Hong Kong activists gathered to protest against mainland Chinese traders in a town near the border on Saturday, seeking to channel energy from huge demonstrations against an extradition bill to another problem they say the government has mismanaged. The planned protest in Sheung Shui is the latest in a string of demonstrations that have roiled the former British colony for more than a month, fuelling its biggest political crisis since China regained control of the territory in 1997.
Millions of people have taken part in street protests, with hundreds even storming the legislature on July 1, against the now-suspended extradition bill that would have allowed criminal suspects in Hong Kong to be sent to China to face trial. Critics see the bill as a threat to Hong Kong's rule of law. Chief Executive Carrie Lam suspended the bill last month in the face of opposition and this week said it was "dead", but opponents say they will settle for nothing short of its formal withdrawal.
Most of the protests have taken place in and around Hong Kong's central business district, but recently demonstrators have turned their sights to parts of the territory that have seen less political activity. They have also sought to broaden support for the movement by focusing on narrower, more domestic issues. Last Saturday, nearly 2,000 people marched in the residential district of Tuen Mun to protest against middle-aged mainland women they accused of brashly singing and dancing to pop songs in Mandarin, which many locals considered a nuisance.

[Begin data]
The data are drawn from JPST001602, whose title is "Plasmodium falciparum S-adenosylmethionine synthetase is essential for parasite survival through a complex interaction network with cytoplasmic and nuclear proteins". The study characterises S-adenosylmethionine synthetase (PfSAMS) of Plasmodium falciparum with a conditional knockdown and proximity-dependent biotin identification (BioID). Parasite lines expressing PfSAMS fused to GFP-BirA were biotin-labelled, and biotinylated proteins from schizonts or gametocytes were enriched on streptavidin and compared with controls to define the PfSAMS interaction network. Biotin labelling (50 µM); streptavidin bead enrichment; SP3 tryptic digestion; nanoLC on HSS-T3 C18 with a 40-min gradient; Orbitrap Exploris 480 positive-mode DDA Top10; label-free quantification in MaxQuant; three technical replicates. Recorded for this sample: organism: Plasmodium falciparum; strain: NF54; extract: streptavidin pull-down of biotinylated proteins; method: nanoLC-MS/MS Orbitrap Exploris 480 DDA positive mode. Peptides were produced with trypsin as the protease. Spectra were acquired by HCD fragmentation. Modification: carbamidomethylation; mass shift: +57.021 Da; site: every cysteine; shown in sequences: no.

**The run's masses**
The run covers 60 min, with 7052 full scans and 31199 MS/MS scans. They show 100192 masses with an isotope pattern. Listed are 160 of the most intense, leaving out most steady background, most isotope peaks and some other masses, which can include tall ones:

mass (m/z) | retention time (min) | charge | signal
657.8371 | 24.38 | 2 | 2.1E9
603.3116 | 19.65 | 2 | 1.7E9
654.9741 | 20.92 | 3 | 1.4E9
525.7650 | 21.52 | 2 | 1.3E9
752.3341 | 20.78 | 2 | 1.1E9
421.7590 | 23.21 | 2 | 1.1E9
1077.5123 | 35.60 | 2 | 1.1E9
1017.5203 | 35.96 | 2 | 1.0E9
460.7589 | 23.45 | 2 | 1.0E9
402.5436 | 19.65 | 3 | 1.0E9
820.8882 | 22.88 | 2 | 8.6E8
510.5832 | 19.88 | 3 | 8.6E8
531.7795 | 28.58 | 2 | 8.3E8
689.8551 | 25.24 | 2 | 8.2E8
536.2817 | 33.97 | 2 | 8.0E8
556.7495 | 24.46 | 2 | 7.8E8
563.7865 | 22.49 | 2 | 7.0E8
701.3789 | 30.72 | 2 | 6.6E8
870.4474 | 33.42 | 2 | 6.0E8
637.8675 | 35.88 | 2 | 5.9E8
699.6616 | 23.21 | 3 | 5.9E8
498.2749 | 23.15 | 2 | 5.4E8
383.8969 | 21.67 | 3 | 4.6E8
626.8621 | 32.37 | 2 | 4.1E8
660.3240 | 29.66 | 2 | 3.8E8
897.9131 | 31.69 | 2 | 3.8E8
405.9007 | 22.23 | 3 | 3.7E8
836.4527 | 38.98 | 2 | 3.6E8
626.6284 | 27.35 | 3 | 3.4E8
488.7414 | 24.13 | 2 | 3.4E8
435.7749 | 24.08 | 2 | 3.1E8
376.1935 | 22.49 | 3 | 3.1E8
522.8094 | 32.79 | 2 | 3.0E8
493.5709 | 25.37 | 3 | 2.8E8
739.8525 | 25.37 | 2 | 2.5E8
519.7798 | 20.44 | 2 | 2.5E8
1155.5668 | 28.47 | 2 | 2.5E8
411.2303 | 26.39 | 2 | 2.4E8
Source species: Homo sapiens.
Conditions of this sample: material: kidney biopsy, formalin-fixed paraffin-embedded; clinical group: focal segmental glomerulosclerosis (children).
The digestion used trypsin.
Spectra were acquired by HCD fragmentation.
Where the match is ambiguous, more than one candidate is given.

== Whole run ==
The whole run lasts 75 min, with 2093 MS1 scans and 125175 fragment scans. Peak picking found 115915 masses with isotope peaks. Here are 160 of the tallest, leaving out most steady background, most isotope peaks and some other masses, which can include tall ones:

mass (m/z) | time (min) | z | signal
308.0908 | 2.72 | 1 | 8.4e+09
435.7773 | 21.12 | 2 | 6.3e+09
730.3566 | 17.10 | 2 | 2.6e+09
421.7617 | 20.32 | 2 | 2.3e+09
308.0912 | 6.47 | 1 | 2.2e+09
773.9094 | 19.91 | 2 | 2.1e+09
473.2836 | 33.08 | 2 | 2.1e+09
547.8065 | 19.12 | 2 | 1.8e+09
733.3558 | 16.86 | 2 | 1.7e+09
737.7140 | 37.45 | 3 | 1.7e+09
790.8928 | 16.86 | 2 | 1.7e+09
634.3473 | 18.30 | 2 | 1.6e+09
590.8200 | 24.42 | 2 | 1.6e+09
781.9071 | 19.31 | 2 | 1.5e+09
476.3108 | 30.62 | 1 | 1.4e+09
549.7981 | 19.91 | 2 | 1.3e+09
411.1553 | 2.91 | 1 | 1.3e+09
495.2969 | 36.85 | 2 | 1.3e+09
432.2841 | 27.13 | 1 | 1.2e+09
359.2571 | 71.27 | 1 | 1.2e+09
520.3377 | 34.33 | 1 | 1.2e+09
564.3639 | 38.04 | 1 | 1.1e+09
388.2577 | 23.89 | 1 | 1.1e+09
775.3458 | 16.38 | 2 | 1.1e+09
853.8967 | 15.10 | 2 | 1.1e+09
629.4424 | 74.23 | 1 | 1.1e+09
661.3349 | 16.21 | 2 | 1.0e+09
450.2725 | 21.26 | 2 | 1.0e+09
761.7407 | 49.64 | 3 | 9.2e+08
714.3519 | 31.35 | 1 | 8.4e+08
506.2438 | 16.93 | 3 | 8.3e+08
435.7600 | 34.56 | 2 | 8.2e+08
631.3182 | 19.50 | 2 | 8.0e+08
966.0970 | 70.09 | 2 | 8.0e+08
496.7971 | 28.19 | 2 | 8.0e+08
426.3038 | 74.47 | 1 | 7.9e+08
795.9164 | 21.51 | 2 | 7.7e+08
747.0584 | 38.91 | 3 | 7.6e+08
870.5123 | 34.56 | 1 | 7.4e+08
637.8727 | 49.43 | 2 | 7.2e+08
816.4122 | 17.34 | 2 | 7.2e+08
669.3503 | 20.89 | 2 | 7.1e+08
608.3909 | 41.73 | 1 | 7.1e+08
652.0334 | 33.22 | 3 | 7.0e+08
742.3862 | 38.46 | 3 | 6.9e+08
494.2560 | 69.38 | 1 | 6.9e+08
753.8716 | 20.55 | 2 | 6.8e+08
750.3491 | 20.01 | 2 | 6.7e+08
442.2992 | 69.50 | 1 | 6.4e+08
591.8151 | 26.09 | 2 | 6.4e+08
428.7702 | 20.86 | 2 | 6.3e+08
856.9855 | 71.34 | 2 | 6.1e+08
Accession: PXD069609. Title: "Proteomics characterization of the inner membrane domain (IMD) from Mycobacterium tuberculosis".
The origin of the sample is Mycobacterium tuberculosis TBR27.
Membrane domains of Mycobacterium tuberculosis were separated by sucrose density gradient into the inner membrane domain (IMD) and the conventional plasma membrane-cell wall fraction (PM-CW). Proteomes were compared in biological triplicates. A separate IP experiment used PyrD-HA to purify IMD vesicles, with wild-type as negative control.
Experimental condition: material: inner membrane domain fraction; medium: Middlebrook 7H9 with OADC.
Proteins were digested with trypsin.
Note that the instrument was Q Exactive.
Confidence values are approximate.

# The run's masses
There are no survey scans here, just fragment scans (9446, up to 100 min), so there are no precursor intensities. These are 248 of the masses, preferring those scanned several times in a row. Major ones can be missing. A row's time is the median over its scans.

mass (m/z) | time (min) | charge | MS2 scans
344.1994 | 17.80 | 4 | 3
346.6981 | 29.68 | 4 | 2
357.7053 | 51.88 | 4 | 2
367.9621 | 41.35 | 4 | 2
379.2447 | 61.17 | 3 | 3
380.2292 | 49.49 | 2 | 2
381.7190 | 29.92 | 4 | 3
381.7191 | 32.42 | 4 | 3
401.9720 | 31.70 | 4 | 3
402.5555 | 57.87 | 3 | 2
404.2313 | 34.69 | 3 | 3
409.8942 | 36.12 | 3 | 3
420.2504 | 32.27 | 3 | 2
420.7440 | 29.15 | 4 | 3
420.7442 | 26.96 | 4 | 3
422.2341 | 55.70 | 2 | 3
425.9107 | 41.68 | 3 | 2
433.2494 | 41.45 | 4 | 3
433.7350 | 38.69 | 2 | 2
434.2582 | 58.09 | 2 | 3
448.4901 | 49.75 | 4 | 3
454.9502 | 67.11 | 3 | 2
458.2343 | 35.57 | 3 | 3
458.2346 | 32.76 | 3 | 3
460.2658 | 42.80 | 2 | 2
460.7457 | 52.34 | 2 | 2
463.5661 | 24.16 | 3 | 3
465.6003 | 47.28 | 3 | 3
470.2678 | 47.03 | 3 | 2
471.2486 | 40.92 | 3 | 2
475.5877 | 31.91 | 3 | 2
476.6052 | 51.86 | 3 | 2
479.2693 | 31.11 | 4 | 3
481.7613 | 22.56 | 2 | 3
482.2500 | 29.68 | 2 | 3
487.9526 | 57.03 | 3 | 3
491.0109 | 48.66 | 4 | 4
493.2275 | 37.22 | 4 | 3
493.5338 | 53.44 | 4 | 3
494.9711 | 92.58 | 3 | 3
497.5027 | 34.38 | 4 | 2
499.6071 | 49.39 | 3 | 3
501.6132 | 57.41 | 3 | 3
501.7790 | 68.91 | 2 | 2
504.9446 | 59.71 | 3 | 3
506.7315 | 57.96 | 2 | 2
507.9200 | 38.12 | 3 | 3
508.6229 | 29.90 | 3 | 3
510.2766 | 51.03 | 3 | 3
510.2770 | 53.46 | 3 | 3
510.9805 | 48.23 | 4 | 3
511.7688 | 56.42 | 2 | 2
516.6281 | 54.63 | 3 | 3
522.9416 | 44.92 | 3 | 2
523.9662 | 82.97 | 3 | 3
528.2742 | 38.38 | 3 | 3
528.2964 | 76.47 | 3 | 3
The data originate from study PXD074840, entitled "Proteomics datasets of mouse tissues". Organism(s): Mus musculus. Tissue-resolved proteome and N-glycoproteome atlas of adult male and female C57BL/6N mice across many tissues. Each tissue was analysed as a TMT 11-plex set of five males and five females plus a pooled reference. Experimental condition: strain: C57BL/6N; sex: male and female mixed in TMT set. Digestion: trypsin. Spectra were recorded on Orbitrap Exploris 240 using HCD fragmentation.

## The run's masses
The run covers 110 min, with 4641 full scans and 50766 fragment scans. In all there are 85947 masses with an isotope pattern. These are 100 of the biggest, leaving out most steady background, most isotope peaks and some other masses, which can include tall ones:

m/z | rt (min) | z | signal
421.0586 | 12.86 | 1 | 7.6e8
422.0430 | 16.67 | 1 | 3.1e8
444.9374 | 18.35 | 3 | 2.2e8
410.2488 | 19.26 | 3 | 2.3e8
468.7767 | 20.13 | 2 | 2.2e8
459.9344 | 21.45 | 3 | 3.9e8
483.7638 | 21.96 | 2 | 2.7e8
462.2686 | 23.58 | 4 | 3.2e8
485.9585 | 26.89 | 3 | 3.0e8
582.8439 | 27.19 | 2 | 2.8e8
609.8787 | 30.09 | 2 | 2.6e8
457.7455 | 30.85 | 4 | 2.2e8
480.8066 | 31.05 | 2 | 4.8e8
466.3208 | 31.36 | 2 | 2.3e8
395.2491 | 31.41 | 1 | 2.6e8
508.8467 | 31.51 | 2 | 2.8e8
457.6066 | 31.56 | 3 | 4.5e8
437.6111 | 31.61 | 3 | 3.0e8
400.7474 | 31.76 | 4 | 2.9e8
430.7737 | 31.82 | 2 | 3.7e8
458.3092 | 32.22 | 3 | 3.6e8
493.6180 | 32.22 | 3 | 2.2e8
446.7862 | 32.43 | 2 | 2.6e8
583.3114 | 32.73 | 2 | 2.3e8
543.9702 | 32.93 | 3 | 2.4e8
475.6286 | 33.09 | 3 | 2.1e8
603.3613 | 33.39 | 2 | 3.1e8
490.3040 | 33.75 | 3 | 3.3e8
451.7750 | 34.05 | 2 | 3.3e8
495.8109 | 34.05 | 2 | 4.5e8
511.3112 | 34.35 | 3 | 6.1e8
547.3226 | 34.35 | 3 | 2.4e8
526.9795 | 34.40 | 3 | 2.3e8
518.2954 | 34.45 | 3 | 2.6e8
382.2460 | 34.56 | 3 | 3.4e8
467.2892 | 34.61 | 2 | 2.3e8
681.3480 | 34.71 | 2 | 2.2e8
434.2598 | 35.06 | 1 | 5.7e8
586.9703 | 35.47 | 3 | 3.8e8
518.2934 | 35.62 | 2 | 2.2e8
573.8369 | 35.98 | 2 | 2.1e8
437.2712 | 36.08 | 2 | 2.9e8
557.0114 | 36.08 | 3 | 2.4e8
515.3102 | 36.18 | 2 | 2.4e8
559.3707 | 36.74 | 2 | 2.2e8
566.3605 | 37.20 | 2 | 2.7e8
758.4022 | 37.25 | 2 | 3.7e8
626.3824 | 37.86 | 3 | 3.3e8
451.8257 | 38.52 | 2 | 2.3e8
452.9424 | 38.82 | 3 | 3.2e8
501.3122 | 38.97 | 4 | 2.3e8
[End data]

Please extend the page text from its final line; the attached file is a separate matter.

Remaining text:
Tens of thousands of protesters staged an anti-extradition march the next day through one of the most popular tourist shopping areas in Kowloon, where they tried to win support from mainland Chinese tourists. On Saturday, the focus again turned away from downtown Hong Kong to Sheung Shui, a town close to the border where so-called "parallel traders" from the mainland buy bulk quantities of duty-free goods which they then carry into China to sell.
The small-time mainland traders have long been a source of anger among some in Hong Kong who argue that they have fuelled inflation, dodged taxes, diluted the town's identity and caused a spike in property prices. Jimmy Sham, the convener of the Civil Human Rights Front, which has organized a string of major protests against the extradition bill, said the root problem was Hong Kong's lack of full democracy.
"The government, Carrie Lam, some legislators in functional constituencies are not elected by the people, so there are many escalating actions in different districts to reflect different social issues," he said. "If political problems are not solved, social well-being issues will continue to emerge endlessly."
When Britain returned Hong Kong to China in 1997, Chinese Communist leaders promised the city a high degree of autonomy for 50 years. But many say China has progressively tightened its grip, putting Hong Kong's freedoms under threat through a range of measures such as the extradition bill. Anti-extradition protesters were planning another demonstration on Sunday in the town of Sha Tin, in the so-called New Territories between Hong Kong island and the border with China.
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